You will be brought back to the present moment by H. He will insist on holding your tea mug by himself to drink cold oat straw tea, and you will wonder why everyone is harping on what you are or are not doing to foster his independence. You will see it, right there, in the way he grabs your mug and pushes your hand away when you try to help. You will wonder why the gentle, respectful, responsive parenting that feels so right to you is perceived by so many to be so bad for you, for him, for your family. You will feel utterly misunderstood and alone even as you sit with one of the most important people in your life on your lap.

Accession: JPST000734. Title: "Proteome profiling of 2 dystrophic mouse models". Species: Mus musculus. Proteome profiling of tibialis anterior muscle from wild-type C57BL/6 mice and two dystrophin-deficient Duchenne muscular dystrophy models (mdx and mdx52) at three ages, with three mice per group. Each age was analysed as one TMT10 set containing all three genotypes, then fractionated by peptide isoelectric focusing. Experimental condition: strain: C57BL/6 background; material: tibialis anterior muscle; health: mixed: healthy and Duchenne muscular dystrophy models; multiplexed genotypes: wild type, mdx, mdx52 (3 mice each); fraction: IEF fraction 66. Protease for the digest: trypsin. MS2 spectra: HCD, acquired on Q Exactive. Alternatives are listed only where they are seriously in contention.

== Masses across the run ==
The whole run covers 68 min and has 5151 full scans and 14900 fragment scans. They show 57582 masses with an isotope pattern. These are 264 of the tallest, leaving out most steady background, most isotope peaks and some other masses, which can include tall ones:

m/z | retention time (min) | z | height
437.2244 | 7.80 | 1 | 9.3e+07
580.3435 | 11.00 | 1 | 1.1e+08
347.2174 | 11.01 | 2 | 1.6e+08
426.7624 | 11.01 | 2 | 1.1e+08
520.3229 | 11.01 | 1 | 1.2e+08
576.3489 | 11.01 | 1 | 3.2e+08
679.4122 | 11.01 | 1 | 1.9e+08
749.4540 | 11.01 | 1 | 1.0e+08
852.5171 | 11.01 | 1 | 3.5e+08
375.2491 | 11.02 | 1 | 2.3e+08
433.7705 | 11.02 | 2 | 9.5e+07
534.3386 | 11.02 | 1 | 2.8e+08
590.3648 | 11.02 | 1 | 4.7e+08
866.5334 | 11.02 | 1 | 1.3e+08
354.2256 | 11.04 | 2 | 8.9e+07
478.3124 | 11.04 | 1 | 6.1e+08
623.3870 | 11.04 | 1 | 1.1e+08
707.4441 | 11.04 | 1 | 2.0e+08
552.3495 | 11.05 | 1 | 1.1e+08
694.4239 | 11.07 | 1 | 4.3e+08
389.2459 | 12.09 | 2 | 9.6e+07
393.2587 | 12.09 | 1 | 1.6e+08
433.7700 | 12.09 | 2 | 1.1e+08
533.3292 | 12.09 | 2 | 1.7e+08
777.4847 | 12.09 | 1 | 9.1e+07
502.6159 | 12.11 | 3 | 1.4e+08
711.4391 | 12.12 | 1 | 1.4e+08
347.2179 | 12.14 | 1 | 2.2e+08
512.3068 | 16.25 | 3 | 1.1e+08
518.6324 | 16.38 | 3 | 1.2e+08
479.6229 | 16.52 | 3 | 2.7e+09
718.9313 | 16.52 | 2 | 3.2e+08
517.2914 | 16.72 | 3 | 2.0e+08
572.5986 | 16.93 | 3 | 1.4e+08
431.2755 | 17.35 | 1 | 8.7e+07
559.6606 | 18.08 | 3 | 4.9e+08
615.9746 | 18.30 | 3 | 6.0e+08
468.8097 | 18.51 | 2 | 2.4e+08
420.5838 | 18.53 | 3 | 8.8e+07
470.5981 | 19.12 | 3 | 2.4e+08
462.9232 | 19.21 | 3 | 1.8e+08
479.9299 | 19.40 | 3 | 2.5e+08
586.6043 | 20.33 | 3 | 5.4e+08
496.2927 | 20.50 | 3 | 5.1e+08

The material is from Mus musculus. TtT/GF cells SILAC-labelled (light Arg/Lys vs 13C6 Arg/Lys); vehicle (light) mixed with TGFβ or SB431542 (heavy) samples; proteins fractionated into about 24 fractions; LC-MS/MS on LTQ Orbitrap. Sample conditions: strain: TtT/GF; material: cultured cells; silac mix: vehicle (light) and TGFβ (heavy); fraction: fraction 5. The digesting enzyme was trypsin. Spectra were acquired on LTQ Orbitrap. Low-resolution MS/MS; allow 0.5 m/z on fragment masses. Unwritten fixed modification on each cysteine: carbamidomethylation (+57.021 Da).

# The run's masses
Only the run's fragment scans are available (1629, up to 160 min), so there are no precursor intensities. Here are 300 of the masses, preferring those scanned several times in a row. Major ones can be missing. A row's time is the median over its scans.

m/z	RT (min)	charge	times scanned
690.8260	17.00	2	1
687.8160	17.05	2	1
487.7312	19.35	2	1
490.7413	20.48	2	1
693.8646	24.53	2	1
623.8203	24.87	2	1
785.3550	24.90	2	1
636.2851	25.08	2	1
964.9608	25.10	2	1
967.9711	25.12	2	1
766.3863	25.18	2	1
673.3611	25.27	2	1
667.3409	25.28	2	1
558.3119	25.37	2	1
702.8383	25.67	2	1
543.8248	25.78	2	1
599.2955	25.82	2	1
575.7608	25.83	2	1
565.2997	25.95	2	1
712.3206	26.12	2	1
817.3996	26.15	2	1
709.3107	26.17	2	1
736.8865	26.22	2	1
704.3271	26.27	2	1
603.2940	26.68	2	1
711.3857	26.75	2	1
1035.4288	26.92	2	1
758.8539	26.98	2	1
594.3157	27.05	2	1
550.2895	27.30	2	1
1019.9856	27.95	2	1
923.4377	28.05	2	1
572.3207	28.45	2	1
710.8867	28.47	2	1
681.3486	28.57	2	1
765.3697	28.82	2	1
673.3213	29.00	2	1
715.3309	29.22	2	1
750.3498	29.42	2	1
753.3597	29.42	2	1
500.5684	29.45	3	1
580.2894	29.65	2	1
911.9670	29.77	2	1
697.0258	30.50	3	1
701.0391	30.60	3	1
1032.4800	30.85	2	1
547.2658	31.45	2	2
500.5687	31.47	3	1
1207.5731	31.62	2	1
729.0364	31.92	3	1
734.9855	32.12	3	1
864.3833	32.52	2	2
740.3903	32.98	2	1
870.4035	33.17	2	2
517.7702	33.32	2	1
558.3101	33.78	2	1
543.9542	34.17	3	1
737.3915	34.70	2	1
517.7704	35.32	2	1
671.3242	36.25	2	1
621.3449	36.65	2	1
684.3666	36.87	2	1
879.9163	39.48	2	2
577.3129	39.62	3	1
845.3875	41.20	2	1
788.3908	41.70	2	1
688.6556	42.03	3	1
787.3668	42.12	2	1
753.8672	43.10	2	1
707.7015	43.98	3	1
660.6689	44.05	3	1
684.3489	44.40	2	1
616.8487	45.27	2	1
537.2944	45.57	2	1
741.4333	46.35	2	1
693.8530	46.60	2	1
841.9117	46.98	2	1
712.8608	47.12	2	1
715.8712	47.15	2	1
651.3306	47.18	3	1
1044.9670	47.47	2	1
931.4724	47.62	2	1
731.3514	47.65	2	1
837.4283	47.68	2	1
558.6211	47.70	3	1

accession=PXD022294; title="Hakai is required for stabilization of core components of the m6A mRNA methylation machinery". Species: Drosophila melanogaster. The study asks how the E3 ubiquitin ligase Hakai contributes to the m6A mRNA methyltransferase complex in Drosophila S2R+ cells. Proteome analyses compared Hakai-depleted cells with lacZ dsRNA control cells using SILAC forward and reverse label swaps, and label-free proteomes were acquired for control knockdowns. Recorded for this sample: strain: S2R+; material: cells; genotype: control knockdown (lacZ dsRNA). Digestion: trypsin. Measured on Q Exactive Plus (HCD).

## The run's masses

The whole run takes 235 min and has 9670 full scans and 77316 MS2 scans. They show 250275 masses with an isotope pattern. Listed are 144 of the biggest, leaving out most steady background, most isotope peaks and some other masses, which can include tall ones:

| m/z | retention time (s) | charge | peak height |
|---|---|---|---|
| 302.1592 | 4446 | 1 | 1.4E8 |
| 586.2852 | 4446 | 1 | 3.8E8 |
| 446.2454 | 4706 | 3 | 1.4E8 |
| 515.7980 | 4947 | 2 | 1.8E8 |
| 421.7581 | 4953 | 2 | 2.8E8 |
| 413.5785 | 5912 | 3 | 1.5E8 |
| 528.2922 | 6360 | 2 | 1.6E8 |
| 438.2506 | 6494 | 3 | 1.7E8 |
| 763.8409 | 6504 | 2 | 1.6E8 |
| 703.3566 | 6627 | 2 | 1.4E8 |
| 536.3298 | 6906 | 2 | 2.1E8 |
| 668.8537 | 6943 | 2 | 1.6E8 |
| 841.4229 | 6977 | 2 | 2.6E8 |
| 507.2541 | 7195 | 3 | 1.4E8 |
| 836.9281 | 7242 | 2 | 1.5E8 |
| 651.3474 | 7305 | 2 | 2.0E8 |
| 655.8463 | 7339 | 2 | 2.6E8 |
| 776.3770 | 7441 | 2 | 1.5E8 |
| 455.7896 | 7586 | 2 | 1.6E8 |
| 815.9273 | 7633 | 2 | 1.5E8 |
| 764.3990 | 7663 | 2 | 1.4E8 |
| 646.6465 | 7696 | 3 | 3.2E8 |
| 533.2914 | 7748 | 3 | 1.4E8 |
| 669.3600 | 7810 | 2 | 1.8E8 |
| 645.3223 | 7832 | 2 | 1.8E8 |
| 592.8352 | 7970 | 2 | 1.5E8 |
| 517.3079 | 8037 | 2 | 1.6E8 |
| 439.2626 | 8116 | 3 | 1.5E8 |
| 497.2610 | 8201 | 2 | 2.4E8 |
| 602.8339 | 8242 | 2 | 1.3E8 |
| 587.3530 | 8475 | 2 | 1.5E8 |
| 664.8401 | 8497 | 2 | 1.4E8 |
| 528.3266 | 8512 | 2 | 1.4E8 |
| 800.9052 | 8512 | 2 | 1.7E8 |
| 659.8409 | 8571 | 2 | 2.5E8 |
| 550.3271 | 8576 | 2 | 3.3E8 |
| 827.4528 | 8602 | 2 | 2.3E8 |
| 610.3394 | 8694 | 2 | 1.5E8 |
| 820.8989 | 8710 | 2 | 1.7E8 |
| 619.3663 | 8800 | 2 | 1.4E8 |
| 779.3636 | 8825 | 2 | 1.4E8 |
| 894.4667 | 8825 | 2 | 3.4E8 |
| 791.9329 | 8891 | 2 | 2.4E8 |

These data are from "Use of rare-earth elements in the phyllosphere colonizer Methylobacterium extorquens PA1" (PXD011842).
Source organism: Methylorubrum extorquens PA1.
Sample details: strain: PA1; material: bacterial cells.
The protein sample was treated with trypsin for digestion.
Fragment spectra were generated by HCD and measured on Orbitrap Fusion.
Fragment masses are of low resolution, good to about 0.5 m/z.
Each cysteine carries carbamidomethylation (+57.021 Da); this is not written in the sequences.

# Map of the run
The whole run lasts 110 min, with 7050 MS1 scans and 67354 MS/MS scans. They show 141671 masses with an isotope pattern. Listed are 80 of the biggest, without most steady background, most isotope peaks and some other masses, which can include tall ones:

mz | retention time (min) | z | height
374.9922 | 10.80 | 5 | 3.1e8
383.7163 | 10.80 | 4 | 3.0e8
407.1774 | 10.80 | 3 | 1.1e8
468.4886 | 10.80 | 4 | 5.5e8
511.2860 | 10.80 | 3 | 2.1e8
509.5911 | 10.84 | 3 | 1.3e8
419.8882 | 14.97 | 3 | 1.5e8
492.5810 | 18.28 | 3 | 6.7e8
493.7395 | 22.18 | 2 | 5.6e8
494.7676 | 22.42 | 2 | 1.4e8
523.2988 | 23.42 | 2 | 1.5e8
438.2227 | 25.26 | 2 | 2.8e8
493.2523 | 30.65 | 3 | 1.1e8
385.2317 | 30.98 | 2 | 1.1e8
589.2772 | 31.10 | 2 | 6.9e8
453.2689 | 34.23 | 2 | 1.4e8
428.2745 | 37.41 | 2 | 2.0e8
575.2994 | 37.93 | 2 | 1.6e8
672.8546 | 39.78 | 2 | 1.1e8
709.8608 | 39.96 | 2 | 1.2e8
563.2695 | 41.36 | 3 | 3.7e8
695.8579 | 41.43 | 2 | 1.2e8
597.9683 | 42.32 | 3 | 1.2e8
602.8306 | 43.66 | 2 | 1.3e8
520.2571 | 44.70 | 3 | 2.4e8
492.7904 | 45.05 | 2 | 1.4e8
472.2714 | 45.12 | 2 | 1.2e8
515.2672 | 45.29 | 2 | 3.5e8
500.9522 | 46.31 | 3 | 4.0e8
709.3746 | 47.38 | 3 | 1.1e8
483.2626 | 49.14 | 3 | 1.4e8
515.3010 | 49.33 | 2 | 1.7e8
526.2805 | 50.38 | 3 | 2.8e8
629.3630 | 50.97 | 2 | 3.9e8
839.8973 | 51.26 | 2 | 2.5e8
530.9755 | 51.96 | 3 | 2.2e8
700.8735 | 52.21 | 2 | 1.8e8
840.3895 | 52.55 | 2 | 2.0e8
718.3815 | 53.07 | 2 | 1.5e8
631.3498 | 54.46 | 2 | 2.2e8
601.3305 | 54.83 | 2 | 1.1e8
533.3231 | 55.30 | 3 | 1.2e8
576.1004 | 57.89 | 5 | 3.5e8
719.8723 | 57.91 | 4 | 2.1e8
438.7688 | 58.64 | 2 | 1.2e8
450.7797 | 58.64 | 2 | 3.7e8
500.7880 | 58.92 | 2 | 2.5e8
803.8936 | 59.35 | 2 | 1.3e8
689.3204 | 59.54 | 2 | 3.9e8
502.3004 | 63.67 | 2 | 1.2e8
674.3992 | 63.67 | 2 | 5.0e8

And then you will get up and keep going. You will continue to follow H’s lead and to trust that he knows himself and his needs best. You will breathe deeply and reorient yourself toward your core parenting values. You will work at quieting the voices that don’t serve you while at the same time tuning in to those that do. You will remind yourself that it is worth standing up for a world filled with people who have known gentleness and respect from the time they were young and who are seen for who they are and not for who someone else wants them to be. You will feel a quiet kind of strength, the kind that comes from sitting in the fire until all that is left around you is ashes. You will feel that strength rising up within you, but you will know that you are not yet as unshakably confident in yourself and your parenting as you would like to be. And so you will close your eyes, lean back into the dark, expansive universe and its brilliant points of light, each one representing everyone who ever has or ever will exist, and you will trust that you will get there.